Make sure you don’t have your levels set to loud when you’re setting everything up though because you don’t want to blow out your speaker or something like that by accident. Once you’ve opened your DAW, connect your audio interface with the appropriate cable.
These days, a lot of new audio interfaces use USB-C which is great because USB-C is more compact, versatile, and charging and transfer speeds tend to be faster than other connection types.
2) Connect Your USB Audio Interface With the Appropriate Cable (USB-C/USB)
You don’t have to necessarily use a Scarlett. I also own a Focusrite Saffire 6USB, iRig Pro, iRig HD 2, and a PreSonus AudioBox USB96 and they all work fine for this (my article on this). As a matter of fact, I’ll be using the Saffire 6USB for the rest of the tutorial.
3) Connect 2 Balanced Cables From the Audio Interface’s Inputs To The Mixer’s Outputs
Connect two 1/4″ instrument cables to Input 1 and Input 2 on your audio interface, and then get ready to run them to your instruments, whichever one’s you plan on using.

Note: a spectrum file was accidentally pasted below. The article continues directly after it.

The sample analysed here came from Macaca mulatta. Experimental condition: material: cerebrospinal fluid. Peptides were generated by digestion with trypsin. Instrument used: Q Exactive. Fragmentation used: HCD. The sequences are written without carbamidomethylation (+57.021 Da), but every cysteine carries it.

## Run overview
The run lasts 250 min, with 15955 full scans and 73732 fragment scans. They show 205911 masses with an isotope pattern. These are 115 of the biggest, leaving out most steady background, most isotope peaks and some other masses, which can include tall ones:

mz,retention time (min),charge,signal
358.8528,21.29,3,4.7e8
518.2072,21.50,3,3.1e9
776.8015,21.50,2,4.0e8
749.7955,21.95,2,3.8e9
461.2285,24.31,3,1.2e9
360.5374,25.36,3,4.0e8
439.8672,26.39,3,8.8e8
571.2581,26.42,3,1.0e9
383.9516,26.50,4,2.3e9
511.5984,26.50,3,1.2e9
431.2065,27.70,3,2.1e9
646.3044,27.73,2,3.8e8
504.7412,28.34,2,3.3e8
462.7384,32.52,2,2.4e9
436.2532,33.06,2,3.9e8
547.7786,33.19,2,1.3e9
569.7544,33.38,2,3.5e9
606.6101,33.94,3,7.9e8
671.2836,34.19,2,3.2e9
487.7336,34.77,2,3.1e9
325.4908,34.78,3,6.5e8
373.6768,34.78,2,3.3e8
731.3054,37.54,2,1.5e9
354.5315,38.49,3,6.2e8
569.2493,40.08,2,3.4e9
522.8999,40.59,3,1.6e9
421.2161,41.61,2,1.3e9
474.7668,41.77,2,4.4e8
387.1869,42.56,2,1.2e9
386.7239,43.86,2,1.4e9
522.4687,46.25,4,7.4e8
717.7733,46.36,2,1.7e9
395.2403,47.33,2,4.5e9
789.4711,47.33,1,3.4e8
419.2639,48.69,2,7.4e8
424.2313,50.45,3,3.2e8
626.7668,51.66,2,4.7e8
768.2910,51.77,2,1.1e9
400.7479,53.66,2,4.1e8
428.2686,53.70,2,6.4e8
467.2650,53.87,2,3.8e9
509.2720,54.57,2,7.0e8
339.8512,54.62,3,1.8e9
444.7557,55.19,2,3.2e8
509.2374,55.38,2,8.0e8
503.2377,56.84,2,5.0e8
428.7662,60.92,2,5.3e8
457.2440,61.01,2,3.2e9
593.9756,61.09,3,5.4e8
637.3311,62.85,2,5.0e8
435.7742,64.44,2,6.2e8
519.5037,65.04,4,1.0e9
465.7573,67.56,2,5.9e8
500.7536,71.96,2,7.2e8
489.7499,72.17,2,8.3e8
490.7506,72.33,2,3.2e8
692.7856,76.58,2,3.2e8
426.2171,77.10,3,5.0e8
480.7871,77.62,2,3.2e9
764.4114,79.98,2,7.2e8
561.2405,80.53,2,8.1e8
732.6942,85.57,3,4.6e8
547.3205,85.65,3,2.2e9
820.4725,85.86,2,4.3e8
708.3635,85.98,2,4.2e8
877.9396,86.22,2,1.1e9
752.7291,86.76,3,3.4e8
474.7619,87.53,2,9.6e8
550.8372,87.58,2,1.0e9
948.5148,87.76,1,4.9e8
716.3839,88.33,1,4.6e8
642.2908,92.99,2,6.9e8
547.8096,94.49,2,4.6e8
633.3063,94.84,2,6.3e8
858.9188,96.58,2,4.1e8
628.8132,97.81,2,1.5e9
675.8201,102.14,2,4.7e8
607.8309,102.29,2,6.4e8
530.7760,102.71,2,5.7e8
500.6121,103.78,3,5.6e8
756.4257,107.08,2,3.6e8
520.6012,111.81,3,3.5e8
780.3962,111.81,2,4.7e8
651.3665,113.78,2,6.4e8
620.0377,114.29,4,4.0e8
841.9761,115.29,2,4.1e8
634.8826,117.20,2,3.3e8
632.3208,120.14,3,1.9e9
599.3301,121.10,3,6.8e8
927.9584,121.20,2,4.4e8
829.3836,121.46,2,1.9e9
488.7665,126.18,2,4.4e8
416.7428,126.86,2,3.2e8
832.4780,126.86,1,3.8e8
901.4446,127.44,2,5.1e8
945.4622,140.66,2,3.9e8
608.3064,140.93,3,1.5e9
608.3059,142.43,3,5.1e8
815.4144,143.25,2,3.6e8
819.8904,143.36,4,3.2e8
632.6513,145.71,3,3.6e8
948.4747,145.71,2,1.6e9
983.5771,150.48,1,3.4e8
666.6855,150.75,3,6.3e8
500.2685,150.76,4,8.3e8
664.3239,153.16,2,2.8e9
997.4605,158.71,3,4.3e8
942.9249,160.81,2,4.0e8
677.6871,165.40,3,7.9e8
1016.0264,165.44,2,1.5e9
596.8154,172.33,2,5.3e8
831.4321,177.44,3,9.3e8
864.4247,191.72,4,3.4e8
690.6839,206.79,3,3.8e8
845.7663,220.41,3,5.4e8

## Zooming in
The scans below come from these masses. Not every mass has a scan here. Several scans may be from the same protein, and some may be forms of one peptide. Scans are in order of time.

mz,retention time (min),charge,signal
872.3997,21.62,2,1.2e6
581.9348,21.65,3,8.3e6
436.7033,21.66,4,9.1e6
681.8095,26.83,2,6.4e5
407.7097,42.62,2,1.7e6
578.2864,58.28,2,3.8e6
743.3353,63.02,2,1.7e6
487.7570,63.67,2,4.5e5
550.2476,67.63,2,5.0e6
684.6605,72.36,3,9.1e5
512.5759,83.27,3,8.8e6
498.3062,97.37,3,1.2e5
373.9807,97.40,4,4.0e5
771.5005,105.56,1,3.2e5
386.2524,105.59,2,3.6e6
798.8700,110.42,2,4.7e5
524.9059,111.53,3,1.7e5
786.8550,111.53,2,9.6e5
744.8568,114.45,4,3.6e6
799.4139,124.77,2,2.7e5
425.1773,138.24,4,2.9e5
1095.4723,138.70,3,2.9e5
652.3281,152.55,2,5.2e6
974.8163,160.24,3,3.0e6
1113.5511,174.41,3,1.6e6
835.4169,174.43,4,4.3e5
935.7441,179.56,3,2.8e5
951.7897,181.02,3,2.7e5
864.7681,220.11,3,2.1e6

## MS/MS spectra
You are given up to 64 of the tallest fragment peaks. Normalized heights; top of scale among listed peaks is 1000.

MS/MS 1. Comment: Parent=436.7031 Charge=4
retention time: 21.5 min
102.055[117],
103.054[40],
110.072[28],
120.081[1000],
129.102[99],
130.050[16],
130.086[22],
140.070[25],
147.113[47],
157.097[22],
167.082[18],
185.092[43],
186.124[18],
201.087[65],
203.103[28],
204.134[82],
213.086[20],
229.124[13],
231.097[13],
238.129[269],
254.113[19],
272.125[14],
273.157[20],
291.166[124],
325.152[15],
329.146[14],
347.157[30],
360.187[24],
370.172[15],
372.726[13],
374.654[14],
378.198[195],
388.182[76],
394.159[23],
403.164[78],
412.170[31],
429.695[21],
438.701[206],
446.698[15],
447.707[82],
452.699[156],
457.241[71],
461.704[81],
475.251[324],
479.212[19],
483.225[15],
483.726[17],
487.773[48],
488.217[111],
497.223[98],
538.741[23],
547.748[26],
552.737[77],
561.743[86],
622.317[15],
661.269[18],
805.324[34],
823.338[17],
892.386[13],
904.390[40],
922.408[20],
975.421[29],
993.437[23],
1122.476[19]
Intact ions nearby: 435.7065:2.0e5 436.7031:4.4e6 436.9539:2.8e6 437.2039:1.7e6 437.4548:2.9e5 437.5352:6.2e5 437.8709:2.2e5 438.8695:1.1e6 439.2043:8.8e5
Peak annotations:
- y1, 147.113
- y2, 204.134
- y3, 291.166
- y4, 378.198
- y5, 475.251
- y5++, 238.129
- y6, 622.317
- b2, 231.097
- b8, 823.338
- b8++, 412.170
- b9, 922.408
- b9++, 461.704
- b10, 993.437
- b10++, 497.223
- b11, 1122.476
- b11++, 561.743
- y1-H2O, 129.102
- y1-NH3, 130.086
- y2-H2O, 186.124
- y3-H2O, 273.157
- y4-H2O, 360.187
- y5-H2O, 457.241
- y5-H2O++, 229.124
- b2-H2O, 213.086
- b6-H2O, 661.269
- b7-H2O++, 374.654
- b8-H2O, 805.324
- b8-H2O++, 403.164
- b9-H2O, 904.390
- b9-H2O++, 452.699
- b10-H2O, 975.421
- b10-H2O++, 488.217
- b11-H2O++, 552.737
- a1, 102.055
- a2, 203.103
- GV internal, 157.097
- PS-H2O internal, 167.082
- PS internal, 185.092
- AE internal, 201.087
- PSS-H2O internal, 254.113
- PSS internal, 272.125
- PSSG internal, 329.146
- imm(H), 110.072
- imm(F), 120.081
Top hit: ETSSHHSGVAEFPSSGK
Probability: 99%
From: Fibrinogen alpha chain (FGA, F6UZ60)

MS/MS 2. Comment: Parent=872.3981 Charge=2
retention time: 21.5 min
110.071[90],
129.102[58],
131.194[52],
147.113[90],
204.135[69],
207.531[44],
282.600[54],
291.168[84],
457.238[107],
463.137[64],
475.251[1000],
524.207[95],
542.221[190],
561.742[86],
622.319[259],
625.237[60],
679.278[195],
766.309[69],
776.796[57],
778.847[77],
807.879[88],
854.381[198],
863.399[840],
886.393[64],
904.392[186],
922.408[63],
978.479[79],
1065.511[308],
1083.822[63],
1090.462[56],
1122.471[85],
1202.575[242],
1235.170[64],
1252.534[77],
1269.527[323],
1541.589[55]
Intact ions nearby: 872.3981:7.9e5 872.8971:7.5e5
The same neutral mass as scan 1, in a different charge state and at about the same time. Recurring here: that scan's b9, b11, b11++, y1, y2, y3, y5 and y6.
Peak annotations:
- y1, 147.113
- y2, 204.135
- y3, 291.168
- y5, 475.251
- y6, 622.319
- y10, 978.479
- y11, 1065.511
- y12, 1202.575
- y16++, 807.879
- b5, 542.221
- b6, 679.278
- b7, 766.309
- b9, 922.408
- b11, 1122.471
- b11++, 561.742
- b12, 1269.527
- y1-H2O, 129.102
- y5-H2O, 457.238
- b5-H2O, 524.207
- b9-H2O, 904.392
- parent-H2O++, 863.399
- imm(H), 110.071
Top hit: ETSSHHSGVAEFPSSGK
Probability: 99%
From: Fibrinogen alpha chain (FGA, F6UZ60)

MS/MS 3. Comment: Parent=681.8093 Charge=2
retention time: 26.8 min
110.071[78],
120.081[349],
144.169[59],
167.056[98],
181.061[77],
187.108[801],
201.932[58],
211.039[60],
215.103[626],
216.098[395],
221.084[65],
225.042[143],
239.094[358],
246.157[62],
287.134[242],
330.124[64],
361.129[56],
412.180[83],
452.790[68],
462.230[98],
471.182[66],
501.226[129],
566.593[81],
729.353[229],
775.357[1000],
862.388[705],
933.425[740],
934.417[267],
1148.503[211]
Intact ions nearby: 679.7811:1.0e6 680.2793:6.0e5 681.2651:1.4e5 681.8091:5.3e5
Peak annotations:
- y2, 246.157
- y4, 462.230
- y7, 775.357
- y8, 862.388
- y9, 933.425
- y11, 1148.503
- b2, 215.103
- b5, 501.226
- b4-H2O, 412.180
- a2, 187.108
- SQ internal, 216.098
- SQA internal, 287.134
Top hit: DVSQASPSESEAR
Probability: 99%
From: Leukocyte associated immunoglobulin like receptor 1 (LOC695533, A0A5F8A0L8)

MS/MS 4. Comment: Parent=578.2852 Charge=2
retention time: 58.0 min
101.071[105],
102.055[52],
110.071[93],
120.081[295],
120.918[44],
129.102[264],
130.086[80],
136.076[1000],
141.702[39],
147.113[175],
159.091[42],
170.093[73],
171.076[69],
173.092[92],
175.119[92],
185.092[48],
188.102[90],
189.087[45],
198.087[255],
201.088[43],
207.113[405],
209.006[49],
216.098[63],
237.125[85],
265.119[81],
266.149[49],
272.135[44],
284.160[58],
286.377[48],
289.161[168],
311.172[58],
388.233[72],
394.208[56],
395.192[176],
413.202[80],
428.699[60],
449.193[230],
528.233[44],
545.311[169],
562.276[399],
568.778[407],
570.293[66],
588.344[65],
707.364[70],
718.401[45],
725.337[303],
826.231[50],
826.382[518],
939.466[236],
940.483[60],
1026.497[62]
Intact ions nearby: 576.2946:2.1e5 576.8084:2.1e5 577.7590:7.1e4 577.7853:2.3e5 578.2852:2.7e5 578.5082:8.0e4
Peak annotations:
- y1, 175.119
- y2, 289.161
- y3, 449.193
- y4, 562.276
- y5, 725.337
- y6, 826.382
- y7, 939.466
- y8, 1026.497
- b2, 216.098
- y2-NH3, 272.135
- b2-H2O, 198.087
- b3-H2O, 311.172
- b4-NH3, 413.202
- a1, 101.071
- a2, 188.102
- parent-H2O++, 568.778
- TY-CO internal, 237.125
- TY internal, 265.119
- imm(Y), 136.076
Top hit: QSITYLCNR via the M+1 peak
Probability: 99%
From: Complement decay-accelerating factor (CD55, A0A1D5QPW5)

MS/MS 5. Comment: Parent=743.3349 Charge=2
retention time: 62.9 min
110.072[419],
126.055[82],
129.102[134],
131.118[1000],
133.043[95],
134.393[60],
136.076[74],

As a general rule, I would set the gain to between 1/2 and 1/4 to the max just to avoid blowing out your speakers or doing anything crazy or unexpected. You can use these levels more accurately later.
4) Plug Your Guitar And Piano Into the Inputs Of The Mixer
You’ll also need to connect your mixer to a power supply assumably. The MouKey MAMX3 comes with one in the box.
Similar to the gain on the audio interface, it probably wouldn’t be a terrible idea to set the levels to around halfway, that way you’re not at risk of blowing any speakers or causing insane clipping. To be safe, even try 1/4.
5) Ensure The Volume Of The Mixer’s Outputs Isn’t Too Loud